‘Til death us do part . . .

cast of Th Perfect Murder

Lover boy Don Kirk, left, (Gray O’Brian) with warring husband and wife Joan and Victor Smiley (Dawn Steele and Robert Daws)

The Perfect Murder

New Alexandra Theatre, Birmingham


FAMED crime writer Peter James seems to have created a new theatrical genre with The Perfect Murder, the comedy-horror-murder mystery–psychological-thriller with sex thrown in for good measure.

And the something for everybody formulae works with plenty of laughs, a few jump out of your skin moments, twists a plenty and a clever ending that is disguised until the final curtain is in sight.

Victor Smiley, played by TV regular Robert Daws, perhaps best known as Roger in the wonderful Outside Edge, has a marriage which exists in name only.

His wife Joan, played by Dawn Steele, who was Lexie in Monarch of the Glen, is still an attractive woman, but over 20 years the romance in her life has been replaced by constant rows and bickering and although there is a hint that an inability to have children might have played its part in the breakdown, by now it is just another stick to beat each other with.

We first come across Victor in the The Kitten Parlour brothel, an establishment which seems to have been missed off the things to see and do in Brighton listings. Victor, the IT manager of the ninth largest egg box manufacturer in England, is on one of his three times a week visits to Croatian prostitute Kamila Walcak, played by Romanian actress Simona Armstrong. She is his emotional, and sexual, escape from a marriage he is determined to end - and with his obsession with murder, and hero-worship of Sherlock Holmes, he has evolved the perfect plan, one which will not involve troubling the divorce courts.

All would be well except Joan has discovered her own bit on the side in the rather more muscular shape of Don Kirk, played by Gray O’Brian, another TV regular, cast of The Perfect Murderbest known as Tony Gordon in Coronation Street.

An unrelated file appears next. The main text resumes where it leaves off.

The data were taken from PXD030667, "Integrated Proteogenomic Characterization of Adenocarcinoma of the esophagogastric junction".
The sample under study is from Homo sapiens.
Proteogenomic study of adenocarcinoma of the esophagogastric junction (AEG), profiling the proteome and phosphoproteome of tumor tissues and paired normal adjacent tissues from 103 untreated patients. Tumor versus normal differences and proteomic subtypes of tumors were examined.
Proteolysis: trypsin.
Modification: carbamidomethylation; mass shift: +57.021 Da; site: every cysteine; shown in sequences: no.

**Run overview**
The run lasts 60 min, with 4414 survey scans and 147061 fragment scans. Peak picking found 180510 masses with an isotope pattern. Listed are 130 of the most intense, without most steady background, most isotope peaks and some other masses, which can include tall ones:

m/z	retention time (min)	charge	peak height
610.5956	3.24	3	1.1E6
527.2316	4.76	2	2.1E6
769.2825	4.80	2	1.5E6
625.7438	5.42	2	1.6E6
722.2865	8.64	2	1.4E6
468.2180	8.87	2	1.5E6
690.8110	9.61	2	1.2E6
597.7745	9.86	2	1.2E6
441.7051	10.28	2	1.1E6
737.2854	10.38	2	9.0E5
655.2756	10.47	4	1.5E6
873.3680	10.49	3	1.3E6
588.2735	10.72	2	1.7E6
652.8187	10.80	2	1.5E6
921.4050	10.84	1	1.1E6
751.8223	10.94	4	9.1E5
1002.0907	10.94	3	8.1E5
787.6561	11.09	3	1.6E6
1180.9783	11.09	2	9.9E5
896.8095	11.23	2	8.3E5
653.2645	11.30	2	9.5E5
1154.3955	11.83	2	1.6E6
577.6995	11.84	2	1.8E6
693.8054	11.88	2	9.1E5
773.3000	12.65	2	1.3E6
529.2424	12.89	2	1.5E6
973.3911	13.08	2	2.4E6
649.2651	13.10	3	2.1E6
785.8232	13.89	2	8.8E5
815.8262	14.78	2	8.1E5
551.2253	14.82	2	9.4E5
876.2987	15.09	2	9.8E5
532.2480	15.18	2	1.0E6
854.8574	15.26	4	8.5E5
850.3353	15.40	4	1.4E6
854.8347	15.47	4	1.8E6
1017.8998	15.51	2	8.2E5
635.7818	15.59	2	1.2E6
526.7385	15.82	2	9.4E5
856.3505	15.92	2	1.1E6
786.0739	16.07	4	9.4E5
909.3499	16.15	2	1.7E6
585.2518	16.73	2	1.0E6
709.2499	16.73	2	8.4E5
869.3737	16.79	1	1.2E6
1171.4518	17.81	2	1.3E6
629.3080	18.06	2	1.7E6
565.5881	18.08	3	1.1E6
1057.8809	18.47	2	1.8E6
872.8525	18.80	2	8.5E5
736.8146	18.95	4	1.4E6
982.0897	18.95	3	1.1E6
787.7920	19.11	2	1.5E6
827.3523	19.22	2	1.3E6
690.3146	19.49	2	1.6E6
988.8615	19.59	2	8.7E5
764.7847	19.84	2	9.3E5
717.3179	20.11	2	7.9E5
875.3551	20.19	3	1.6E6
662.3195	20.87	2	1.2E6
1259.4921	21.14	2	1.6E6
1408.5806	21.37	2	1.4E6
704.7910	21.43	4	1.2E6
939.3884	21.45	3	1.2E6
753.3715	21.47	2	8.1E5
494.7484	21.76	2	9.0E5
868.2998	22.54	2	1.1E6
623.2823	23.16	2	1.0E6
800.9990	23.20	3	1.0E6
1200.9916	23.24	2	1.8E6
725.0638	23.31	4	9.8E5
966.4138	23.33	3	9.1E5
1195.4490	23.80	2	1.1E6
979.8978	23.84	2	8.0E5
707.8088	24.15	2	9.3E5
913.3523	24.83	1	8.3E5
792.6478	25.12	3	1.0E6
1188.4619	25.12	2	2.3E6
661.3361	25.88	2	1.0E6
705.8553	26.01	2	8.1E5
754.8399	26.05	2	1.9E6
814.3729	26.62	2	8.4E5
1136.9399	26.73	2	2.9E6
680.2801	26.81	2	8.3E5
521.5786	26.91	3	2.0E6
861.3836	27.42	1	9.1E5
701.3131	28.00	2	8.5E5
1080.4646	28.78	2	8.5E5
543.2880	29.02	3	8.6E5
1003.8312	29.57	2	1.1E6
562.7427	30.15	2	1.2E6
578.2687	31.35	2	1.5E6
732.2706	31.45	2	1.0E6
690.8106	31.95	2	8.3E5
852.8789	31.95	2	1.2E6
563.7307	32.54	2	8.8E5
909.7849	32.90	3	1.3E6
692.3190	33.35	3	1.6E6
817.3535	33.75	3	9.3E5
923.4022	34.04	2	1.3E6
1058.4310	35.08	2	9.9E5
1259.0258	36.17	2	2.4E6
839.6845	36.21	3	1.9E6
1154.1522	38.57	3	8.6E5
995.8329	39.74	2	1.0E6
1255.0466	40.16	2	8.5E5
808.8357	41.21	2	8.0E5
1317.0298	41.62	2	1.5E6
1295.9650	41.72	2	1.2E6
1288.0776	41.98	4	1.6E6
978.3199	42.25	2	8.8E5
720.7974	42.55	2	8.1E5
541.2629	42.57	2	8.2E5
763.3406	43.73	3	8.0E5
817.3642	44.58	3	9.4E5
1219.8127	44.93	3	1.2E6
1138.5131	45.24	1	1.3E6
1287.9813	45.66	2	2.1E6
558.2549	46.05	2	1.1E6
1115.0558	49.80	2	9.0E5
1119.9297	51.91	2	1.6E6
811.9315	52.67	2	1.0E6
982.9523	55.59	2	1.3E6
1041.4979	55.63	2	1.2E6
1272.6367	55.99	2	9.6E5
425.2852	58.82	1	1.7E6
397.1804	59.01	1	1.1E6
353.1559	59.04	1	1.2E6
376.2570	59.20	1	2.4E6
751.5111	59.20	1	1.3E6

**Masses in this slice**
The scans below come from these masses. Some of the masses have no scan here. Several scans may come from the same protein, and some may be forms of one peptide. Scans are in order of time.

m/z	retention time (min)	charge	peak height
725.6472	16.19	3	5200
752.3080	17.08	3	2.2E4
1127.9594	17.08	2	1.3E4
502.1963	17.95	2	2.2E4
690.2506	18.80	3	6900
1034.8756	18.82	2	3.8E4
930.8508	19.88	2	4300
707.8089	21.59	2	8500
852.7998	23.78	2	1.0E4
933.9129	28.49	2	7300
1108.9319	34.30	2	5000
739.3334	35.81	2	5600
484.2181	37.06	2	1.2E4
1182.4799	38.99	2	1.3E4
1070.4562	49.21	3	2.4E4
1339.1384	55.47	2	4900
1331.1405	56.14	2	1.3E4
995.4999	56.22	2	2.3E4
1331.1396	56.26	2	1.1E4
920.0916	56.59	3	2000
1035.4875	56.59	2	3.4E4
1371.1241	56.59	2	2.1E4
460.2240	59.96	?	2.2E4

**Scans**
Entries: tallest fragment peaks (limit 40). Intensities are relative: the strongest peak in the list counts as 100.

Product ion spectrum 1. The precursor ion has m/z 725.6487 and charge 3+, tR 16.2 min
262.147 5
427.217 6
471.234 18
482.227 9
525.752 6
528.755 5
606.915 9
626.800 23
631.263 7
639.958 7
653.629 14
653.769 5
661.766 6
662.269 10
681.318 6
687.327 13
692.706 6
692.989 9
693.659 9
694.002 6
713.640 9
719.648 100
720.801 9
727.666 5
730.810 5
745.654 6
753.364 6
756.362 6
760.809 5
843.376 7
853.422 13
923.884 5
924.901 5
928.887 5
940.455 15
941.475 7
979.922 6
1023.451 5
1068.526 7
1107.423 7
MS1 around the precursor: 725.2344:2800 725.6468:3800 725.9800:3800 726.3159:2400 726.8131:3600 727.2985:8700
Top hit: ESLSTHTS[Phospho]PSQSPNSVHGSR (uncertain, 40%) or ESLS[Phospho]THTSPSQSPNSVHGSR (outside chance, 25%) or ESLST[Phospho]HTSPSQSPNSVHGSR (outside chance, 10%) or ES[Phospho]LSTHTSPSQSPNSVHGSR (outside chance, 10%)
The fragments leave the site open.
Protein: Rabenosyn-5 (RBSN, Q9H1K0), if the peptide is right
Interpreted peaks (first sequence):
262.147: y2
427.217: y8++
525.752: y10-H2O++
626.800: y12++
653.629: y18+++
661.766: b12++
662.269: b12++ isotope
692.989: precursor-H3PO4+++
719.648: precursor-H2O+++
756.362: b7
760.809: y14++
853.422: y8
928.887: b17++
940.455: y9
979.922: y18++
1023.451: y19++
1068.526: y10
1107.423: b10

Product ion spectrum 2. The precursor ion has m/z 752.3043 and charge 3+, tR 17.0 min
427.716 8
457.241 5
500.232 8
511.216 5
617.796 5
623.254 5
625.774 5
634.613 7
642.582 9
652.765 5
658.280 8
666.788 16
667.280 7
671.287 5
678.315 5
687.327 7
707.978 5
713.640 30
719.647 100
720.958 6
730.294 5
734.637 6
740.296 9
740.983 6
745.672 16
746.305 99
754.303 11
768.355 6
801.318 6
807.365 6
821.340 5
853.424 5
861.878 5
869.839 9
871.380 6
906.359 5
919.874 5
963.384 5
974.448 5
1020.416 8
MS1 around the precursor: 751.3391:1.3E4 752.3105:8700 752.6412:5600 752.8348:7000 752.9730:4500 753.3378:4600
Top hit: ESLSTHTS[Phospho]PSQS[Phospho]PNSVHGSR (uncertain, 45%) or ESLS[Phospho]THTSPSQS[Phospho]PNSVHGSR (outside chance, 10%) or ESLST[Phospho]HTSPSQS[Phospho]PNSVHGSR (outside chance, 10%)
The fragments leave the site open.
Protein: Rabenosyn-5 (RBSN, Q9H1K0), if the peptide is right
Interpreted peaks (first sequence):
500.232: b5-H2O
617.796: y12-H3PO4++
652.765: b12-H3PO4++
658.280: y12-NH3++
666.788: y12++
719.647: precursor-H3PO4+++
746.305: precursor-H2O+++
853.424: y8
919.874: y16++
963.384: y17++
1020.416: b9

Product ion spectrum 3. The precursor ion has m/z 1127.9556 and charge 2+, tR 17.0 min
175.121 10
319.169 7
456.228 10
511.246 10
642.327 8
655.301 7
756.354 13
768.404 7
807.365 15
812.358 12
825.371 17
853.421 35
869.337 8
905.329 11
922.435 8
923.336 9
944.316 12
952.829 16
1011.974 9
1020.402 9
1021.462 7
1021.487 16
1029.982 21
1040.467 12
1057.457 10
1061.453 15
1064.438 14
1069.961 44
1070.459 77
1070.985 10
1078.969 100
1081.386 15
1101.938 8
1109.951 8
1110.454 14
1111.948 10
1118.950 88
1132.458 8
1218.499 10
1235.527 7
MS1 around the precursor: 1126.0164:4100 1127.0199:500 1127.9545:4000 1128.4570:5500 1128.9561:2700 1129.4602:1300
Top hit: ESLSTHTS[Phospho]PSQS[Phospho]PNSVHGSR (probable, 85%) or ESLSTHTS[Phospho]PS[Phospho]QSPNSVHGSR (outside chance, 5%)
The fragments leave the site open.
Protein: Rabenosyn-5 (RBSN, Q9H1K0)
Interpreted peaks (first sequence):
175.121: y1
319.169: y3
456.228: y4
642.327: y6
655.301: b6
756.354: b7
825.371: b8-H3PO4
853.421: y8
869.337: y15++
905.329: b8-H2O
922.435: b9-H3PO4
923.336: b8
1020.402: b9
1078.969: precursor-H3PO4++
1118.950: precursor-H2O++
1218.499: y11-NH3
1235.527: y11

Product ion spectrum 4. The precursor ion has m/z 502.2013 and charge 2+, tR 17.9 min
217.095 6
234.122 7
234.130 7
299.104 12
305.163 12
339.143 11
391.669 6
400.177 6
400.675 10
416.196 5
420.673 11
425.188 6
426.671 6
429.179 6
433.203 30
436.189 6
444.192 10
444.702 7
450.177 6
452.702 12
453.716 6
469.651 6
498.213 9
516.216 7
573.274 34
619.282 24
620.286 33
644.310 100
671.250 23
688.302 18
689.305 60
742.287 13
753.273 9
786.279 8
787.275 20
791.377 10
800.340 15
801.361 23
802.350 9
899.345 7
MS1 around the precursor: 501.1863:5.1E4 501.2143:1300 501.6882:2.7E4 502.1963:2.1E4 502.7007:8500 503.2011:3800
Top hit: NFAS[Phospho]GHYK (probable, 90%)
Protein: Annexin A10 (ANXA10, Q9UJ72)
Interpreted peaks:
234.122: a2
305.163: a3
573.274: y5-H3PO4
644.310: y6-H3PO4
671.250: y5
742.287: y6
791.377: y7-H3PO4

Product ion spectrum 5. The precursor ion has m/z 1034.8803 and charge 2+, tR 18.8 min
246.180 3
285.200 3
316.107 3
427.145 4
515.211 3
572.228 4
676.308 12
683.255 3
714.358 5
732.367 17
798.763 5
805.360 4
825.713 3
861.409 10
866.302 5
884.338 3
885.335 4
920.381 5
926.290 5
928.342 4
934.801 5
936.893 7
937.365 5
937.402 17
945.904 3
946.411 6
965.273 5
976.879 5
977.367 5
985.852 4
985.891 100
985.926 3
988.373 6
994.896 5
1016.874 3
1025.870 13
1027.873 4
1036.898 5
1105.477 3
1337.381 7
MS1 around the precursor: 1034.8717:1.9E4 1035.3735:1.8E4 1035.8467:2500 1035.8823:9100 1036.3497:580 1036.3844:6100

While Victor annoyed Joan with his constant humming, Don starts to irritate with his own sort of pigeon Cockney; everything he says he turns into rhyming Vera Wang . . . you get the idea. It takes a while but Joan eventually finds that her Mr Wonderful is starting to look like a lot like a younger, hunkier version Victor, a Victor with a sex drive, or at least a sex drive pointed in her direction

Croatian prostitute Kamila Walcak and DC Grace (Simona Armstrong and Thomas Howes)


Into the plot stumbles DC Roy Grace, who was to become Det Supt Grace in his own series of James’s novels. The young DC, played by Thomas Howes, second footman William in Downton Abbey, first contacts Kamila for assistance in a missing person inquiry and is then contacted by her when another person vanishes. And his youthful doggedness eventually reveals the truth, or at least one version of the truth

We won’t give the plot away save to say we have lots of laughs, a bit of violence and gore, two deaths, one and a half murders, things that go bump in the night and a few twists and turns along the way.

A fine cast are always believable led by Daws as Victor who seems to be going through not a long running, btter, mid life crisis that has been building for years.